AN: I'm writing this because come on: the sheer amount of wasted character potential in this narrative is staggering. They had a bajillion avenues to go for Jason Bourne and they wasted it a little, in my humble opinion.
I come from a globe-trotting family, so that of course spilled into the story in the form of places we've been.
At five am, sun just beginning its upward trek, the beach should have been deserted. Sandy dunes led from the water up to a stone ledge separating the beach from the road. Foamy waves were quiet today, if cold.
Tarun darted through traffic, the early morning mopeds delivering breakfast to wealthy business men. He sweat even in a kangaroo jacket and crisp morning air, the backpack whumping against his chest where he clutched it with shaking arms. Though small for eight years old, he was a fantastic runner.
And the beach was deserted. It looked the complete opposite of tourist season, empty and undisturbed. This wasn't a tourist-y beach anyway, far into the slum district.
So then why was there a white man sitting on the terracotta ledge?
The man's eyes were fixed on sand at his feet. His clothes were dark and ripped, a reddish patch near his back. Bruised circles ringed his eyes, matching the lips' pale contour. He had the very definition of a "button" nose. Though tall and muscled to amazing proportions, the set of those features was kind.
Tarun gathered his courage. "Hola! What brings you here?"
The man jerked around at Tarun's higher voice. He ceased strangling his fingers in his lap to raise both brows. Something about the tense line of his shoulders curved, relaxed, when he saw Tarun was only a boy.
He replied back in perfect Spanish:
"I don't know. I just hopped a train and…ended up here."
Tarun eyed the gringo up and down. "You took a train to Bolivia?"
The man glanced around. "Is that where I am?"
Terracotta was cold under Tarun's shorts when he sat down beside the man. Tarun leaned in. Automatically, the stranger mirrored the conspirator's posture.
"Are you running away from home too?" Tarun whispered.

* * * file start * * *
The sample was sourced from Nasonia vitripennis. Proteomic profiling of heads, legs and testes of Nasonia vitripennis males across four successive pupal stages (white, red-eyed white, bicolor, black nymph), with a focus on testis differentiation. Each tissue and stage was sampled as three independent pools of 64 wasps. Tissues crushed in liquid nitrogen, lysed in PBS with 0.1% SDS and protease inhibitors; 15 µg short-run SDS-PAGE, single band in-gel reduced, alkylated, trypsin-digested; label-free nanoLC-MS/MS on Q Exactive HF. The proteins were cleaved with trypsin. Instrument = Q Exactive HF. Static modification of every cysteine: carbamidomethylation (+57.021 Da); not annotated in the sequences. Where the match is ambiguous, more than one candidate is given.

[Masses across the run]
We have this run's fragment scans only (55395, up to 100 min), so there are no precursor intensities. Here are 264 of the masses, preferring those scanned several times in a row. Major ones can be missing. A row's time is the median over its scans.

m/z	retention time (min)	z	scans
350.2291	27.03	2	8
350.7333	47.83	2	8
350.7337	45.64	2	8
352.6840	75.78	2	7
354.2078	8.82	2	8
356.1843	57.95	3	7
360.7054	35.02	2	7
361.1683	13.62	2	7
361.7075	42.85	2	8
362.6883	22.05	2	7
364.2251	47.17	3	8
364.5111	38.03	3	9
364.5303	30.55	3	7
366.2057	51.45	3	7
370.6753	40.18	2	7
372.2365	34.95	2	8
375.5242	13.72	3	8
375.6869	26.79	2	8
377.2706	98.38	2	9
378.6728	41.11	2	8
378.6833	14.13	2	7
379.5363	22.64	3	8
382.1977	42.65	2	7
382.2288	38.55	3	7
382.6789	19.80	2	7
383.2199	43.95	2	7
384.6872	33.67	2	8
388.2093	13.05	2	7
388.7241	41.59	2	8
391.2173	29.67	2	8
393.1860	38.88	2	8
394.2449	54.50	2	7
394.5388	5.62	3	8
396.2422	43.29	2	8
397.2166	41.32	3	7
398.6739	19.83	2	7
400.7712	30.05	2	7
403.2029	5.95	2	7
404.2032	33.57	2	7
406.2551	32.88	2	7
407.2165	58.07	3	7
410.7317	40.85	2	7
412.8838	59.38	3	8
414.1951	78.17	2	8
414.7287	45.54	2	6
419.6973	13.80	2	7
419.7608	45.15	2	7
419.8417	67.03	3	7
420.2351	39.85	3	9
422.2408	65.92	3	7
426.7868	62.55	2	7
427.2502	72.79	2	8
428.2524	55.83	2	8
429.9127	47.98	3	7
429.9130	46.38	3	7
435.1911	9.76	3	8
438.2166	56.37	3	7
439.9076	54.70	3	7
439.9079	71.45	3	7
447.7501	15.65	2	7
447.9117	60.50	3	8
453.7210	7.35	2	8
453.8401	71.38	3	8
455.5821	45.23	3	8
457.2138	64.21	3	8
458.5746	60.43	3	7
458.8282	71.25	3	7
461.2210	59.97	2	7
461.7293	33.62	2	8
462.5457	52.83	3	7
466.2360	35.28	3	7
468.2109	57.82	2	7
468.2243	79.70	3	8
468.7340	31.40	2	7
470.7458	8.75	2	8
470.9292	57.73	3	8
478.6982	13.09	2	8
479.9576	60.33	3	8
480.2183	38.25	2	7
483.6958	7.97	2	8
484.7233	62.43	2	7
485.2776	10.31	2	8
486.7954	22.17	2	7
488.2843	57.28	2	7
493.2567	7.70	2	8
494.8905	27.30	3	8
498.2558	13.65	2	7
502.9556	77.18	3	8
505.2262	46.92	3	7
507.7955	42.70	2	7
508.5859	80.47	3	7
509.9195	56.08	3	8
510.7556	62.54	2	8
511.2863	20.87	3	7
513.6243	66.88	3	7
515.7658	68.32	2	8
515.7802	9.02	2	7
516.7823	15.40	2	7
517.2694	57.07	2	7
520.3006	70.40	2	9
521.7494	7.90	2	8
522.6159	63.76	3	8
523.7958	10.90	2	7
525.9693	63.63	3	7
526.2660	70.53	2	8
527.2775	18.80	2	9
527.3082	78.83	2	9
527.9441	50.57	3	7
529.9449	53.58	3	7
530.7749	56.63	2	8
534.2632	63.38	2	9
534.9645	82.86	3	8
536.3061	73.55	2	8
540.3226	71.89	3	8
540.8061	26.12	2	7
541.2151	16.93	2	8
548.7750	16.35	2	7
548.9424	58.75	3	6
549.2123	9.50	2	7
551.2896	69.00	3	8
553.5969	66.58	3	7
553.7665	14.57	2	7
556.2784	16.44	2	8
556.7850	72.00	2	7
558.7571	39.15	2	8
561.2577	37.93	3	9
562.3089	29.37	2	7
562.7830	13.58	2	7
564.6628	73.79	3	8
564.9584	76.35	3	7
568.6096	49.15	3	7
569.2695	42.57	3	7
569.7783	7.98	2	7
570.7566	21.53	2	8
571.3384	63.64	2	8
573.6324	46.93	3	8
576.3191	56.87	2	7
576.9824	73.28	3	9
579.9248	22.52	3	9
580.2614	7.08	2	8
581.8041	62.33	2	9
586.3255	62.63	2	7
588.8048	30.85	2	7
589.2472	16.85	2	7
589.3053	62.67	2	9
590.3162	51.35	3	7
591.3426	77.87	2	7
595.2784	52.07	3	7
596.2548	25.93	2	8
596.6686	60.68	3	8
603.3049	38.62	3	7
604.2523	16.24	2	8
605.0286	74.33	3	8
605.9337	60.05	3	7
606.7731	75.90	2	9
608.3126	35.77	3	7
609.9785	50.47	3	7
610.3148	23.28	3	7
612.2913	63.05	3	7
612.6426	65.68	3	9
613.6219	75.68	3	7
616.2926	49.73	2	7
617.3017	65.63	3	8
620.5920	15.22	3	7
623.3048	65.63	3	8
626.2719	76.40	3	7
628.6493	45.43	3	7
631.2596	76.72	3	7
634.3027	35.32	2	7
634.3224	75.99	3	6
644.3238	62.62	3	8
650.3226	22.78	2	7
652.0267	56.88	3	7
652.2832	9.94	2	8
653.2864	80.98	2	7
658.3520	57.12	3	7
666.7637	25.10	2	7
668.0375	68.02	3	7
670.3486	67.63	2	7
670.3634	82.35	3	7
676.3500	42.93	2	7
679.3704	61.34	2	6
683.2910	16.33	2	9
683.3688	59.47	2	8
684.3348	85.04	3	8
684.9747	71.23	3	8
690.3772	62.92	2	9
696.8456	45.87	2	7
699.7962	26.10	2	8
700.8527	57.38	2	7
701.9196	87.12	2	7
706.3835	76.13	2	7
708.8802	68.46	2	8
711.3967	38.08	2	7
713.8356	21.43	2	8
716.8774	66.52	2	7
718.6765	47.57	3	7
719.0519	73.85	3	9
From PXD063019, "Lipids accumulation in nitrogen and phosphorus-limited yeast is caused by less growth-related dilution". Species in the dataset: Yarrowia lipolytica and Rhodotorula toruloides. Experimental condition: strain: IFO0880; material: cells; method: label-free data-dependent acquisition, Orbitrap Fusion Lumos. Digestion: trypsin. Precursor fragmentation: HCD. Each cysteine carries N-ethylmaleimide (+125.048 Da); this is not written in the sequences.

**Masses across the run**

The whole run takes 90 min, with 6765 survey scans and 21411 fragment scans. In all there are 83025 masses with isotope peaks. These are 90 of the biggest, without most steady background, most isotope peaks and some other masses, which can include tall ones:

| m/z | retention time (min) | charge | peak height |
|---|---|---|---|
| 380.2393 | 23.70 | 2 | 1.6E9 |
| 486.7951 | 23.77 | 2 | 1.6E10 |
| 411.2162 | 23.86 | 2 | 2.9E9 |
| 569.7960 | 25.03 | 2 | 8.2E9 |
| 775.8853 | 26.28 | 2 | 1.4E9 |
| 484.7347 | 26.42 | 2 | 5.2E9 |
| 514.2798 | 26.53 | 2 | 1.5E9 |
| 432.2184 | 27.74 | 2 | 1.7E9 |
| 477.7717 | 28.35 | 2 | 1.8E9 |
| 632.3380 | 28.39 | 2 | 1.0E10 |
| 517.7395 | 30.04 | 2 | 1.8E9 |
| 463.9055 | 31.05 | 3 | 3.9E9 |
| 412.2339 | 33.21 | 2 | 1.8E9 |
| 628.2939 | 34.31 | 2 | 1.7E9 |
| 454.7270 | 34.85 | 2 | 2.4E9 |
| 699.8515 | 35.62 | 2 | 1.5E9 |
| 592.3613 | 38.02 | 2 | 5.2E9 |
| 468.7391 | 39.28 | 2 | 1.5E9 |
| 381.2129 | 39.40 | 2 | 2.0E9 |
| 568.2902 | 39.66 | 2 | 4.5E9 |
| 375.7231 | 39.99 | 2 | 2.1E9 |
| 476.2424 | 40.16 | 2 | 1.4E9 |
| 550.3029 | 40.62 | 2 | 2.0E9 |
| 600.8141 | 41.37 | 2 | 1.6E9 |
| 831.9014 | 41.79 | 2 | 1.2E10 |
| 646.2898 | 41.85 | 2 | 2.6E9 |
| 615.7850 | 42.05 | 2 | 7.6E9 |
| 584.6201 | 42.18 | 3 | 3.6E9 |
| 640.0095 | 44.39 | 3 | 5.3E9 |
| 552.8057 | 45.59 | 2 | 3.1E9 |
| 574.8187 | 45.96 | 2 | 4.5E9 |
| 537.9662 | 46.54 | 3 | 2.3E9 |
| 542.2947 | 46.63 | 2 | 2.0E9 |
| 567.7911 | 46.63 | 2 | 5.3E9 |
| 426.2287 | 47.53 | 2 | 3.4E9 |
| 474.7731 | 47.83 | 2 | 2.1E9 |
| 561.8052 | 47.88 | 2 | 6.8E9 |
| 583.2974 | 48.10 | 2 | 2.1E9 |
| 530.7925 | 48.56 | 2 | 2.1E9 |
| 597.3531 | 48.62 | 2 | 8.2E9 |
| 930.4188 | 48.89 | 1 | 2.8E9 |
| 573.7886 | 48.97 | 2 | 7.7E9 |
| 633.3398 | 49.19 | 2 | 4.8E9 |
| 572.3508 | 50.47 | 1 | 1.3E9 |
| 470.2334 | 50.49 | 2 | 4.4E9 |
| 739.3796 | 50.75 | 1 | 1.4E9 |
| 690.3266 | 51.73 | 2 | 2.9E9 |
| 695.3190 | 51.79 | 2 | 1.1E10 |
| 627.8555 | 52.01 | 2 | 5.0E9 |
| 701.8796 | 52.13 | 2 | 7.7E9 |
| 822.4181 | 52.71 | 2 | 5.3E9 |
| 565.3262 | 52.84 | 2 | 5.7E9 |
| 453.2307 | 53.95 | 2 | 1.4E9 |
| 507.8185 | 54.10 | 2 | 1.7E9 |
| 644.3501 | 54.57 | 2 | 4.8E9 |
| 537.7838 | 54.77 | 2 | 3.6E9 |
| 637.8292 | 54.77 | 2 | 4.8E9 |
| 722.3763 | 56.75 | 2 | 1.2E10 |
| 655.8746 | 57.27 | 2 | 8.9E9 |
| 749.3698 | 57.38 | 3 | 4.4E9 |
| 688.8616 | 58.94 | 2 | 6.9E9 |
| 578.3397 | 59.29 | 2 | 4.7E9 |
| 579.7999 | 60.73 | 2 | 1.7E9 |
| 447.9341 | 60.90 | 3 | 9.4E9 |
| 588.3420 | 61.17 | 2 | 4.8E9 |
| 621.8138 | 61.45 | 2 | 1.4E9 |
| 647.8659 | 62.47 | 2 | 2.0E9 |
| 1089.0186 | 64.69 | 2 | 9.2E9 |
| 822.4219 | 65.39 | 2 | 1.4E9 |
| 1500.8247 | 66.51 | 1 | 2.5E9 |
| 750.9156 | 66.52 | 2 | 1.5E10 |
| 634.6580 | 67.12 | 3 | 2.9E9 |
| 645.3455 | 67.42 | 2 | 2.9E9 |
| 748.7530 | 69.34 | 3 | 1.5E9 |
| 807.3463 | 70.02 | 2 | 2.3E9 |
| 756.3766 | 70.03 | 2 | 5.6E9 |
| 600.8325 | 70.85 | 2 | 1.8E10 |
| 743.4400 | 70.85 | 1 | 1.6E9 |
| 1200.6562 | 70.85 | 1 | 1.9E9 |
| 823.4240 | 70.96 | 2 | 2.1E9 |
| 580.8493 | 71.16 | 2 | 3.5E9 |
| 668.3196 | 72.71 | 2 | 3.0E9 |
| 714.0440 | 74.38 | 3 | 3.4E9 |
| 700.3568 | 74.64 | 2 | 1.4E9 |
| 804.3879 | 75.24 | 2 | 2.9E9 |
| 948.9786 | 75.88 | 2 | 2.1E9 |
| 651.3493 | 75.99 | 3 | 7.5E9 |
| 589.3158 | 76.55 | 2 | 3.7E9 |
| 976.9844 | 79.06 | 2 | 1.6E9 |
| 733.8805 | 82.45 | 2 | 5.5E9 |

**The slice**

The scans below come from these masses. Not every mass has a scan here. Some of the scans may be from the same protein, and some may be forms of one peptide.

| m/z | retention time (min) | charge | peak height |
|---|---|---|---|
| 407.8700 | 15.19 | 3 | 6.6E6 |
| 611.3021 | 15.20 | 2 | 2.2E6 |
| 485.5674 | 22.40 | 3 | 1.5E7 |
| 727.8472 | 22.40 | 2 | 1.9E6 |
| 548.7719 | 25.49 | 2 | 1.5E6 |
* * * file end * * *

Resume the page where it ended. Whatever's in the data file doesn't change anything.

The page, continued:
It was Tarun's first good look at the man's eyes. Those sea grey irises lit up, a spark jumping from match to kindling. It erupted into a furnace blaze. Tarun loved the sight instantly. He felt lighter all over just looking at it.
Despite the delighted amusement in this man's eyes, his reply was terribly serious. "Something like that. Yes…yes that's exactly what I'm doing."
"Why are you running away?"
"I could ask you the same thing."
Tarun crossed his arms, leaning a little on the gringo for warmth. "I asked you first."
The man studied Tarun for a minute. It made him feel very small, like this man understood things he did not. Like he held a whole sea inside his heart.
A dark, dark sea.
"Your name." The man tapped Tarun's monogrammed backpack. "It's not Spanish."
Tarun blinked at the abrupt subject change, then sighed. "We moved here from Calcutta."
"India?" The man's mouth swung open. "You moved from India to Bolivia? Talk about a world away."
Tarun nodded. "Baba took a job in the city last spring. He's an engineer for the government."
"You're awfully far from the city now, kid."
Tarun's head whipped up, surprised to hear Hindi in this foreign place. Like colour in a black and white movie. The man gazed steadily back at him. A secret, fond smile was tucked in the corner of his lips.
"I lived in India." The man's face fell. "Sometimes I miss it too, kid."
"I'm Tarun." He sounded it out, nice and slow. He followed the man's lead and kept speaking in Hindi. "Tah-roon. And I find beaches are the same all over the world. Feels like India here."
"Nice to meet you, Tarun." The man shook his tiny brown hand. Callouses rubbed Tarun's palm. They were warm, comforting. "My name is Jas—David. My name is David."
"We are both far from where we came from, then," said Tarun.
David's eyes softened, like shutters blocking out midday sunlight. Trying to create shadows and hide. It made Tarun's breath catch.
"Yes…and I'm very glad I am."
"Me too! Mama is making me go to a new school and I hate it. So I ran away."
"Perhaps she is only doing what is best for her son. Mothers are like that." A strange droop occurred on the very outskirts of David's lips, so fast Tarun almost missed it. "Or so I've heard."
"No!" Tarun shook his head, unwilling to concede his point. "My friends are all at the village school! Why must I change and go to prep school with th-their fancy uniforms?"
"Better job prospects when you graduate, for one."
Tarun humphed. "That is over a decade away."
David bowed his head in agreement. He hummed in the back of his throat and shifted. Only then did Tarun realize he still held the man's right hand. It dwarfed his smaller one. Smooth against scarred. Clean against filthy. Tarun enjoyed the feeling and swung their arms.
David glanced down, eyes widening. His hand began to quiver around Tarun's.
"What's wrong?" asked Tarun.
The gringo exhaled forcefully through his nose. Suddenly his pale complexion didn't look to be just from the cold.
"Sorry it's just…" David started to pull his hand away, saw Tarun's expression, and then unwound a little. He squeezed the fingers with his huge ones. "I…haven't been this close to a child since…"